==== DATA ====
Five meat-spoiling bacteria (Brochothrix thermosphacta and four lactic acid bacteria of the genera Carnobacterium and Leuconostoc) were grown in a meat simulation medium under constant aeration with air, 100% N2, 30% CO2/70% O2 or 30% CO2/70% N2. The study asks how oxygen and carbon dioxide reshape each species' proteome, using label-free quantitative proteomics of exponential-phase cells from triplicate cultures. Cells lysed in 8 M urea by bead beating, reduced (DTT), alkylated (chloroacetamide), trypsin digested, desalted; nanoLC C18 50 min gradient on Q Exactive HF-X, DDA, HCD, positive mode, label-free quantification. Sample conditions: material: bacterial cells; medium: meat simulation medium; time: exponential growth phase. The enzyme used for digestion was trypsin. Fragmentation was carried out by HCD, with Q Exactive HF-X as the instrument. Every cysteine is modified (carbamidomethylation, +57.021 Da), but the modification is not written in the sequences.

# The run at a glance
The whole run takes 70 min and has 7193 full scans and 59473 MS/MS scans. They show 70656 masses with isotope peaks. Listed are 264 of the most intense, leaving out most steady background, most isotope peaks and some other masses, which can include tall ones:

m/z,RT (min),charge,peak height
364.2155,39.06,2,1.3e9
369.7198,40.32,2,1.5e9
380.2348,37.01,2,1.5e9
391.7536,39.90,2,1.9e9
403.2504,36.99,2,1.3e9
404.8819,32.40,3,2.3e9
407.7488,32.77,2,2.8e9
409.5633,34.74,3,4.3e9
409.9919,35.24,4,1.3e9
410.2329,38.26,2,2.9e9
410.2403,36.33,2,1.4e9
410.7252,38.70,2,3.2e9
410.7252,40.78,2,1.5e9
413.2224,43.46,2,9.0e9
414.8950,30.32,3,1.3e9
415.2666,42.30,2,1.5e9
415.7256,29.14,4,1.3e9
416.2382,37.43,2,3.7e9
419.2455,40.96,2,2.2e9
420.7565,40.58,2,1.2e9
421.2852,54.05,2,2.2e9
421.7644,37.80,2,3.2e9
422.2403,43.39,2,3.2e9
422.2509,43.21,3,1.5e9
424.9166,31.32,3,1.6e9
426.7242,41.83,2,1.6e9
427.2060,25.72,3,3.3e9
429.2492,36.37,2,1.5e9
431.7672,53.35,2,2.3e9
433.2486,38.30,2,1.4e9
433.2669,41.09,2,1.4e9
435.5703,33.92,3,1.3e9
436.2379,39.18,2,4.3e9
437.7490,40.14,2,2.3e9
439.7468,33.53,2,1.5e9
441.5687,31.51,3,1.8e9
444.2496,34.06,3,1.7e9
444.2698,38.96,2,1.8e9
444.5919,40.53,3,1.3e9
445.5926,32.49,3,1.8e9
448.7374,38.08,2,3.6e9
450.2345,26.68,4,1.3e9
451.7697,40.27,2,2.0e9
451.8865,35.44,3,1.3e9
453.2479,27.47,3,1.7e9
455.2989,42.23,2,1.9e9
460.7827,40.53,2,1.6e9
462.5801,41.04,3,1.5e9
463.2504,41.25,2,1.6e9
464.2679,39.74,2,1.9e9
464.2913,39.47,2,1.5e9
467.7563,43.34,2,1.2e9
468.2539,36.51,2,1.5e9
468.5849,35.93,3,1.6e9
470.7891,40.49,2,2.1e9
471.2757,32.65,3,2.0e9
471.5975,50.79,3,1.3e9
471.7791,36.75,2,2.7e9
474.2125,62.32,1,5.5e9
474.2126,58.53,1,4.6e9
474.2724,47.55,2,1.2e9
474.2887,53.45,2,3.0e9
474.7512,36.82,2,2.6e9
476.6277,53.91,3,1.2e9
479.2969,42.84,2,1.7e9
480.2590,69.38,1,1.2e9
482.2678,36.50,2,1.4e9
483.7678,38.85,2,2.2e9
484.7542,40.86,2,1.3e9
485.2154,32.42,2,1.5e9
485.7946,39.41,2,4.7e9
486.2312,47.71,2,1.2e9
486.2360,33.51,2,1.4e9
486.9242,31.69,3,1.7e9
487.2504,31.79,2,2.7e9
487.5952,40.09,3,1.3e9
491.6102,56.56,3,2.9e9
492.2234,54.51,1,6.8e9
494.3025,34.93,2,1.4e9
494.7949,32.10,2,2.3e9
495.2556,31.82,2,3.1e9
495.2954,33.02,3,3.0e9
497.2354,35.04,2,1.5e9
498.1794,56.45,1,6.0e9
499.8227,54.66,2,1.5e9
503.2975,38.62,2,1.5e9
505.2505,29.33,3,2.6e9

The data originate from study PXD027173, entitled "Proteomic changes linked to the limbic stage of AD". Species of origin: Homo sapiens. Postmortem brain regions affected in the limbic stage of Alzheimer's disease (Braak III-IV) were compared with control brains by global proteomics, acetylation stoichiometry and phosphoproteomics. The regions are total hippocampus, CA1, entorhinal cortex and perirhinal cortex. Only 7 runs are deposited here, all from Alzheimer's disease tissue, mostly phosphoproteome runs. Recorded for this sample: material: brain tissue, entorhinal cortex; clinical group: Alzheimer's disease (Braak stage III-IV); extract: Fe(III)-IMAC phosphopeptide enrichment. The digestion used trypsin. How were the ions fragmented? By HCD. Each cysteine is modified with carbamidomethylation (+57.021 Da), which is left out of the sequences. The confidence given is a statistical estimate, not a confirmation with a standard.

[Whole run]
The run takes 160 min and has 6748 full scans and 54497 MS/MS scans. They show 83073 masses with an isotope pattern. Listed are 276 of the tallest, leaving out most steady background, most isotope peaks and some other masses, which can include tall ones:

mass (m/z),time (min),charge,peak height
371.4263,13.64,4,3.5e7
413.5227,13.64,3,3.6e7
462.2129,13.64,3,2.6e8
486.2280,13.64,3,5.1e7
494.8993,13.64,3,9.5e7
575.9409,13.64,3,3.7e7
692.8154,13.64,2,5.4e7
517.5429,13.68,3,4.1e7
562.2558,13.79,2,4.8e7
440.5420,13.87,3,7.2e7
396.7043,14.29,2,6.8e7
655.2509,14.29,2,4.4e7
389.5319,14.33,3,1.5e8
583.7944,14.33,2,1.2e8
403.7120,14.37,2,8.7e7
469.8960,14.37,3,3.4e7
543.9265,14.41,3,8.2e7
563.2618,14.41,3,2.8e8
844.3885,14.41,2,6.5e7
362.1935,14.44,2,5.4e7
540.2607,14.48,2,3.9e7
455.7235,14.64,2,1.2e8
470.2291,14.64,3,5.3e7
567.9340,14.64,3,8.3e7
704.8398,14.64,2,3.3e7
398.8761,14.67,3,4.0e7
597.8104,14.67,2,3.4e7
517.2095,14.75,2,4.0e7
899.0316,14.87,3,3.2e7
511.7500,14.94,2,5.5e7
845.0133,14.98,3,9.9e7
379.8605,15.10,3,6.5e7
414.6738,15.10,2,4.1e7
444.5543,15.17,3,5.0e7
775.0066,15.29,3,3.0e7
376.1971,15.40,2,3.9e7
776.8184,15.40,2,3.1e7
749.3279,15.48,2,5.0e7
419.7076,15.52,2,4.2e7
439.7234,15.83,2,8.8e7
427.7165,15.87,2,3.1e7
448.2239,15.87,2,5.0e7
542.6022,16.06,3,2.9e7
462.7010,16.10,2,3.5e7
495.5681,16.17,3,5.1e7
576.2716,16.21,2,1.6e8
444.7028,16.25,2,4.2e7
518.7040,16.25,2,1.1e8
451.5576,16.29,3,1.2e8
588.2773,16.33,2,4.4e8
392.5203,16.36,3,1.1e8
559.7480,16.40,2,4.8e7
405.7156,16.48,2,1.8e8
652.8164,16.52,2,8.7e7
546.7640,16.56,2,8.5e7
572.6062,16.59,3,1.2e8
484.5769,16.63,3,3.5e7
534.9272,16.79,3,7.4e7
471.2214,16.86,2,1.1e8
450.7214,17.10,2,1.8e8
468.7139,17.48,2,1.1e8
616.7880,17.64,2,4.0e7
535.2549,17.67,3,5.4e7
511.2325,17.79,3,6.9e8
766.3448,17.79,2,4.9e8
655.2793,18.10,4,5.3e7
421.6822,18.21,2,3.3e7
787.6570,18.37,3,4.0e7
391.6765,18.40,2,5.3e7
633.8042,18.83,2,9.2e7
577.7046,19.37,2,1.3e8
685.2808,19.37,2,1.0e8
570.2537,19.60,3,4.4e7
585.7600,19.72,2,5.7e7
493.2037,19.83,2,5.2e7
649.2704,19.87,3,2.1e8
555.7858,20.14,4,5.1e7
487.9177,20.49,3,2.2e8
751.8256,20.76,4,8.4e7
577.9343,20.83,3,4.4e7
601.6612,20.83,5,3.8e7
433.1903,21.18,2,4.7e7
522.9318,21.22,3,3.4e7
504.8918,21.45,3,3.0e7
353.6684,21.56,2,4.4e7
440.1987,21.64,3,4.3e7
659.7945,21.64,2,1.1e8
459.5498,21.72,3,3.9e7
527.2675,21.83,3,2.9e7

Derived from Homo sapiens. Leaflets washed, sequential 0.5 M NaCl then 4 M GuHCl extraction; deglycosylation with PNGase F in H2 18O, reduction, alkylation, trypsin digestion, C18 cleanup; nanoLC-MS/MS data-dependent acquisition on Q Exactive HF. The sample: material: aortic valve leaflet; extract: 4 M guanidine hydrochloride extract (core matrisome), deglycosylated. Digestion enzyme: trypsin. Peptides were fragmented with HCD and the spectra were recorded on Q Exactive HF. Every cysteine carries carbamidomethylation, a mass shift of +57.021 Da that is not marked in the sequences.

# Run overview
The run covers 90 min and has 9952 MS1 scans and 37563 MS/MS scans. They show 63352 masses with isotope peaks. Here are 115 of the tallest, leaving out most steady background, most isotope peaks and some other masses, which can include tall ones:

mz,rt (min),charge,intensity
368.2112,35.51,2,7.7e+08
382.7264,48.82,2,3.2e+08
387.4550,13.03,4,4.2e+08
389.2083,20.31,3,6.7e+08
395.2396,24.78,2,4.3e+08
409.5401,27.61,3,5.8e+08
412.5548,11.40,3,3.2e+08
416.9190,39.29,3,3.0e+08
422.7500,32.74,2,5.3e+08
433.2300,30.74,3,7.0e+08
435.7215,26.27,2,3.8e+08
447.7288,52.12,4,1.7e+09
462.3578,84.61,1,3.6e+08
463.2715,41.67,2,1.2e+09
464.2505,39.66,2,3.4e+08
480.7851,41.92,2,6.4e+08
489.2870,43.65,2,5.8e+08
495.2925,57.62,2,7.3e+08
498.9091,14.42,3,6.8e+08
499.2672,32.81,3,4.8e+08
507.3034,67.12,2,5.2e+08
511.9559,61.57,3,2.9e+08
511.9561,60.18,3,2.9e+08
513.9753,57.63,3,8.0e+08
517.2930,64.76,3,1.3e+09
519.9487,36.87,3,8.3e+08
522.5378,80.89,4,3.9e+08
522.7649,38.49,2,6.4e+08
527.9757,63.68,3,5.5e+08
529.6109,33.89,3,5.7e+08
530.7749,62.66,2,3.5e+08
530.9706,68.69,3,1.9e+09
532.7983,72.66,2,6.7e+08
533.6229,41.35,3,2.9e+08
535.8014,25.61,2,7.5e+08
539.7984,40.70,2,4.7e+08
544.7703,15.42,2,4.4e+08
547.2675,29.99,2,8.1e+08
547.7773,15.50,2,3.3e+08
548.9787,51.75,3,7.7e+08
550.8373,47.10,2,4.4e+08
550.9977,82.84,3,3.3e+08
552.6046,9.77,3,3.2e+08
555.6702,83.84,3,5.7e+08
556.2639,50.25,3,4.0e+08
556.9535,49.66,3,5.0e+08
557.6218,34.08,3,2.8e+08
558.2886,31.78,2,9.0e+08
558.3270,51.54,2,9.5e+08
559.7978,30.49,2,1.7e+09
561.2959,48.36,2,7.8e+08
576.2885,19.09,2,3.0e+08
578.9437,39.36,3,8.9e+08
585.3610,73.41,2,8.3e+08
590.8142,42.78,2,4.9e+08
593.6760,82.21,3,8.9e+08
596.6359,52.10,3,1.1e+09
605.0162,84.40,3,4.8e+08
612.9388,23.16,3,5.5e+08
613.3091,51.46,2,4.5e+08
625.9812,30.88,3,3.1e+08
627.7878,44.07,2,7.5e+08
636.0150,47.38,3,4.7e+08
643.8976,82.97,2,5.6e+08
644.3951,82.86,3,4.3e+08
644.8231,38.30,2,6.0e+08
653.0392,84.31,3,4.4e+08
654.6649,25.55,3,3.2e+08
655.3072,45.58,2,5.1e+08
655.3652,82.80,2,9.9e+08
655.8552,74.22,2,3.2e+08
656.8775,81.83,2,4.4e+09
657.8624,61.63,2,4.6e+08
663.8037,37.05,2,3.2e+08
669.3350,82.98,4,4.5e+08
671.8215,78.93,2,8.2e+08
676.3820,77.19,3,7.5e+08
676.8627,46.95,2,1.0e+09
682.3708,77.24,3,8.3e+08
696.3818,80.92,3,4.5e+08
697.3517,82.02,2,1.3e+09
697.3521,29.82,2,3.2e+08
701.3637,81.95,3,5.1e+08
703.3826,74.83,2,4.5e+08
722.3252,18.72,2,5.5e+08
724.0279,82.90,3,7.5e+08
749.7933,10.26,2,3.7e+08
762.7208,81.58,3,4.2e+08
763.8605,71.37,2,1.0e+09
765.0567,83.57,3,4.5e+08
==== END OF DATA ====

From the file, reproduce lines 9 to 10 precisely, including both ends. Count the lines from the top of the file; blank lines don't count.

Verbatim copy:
403.2504,36.99,2,1.3e9
404.8819,32.40,3,2.3e9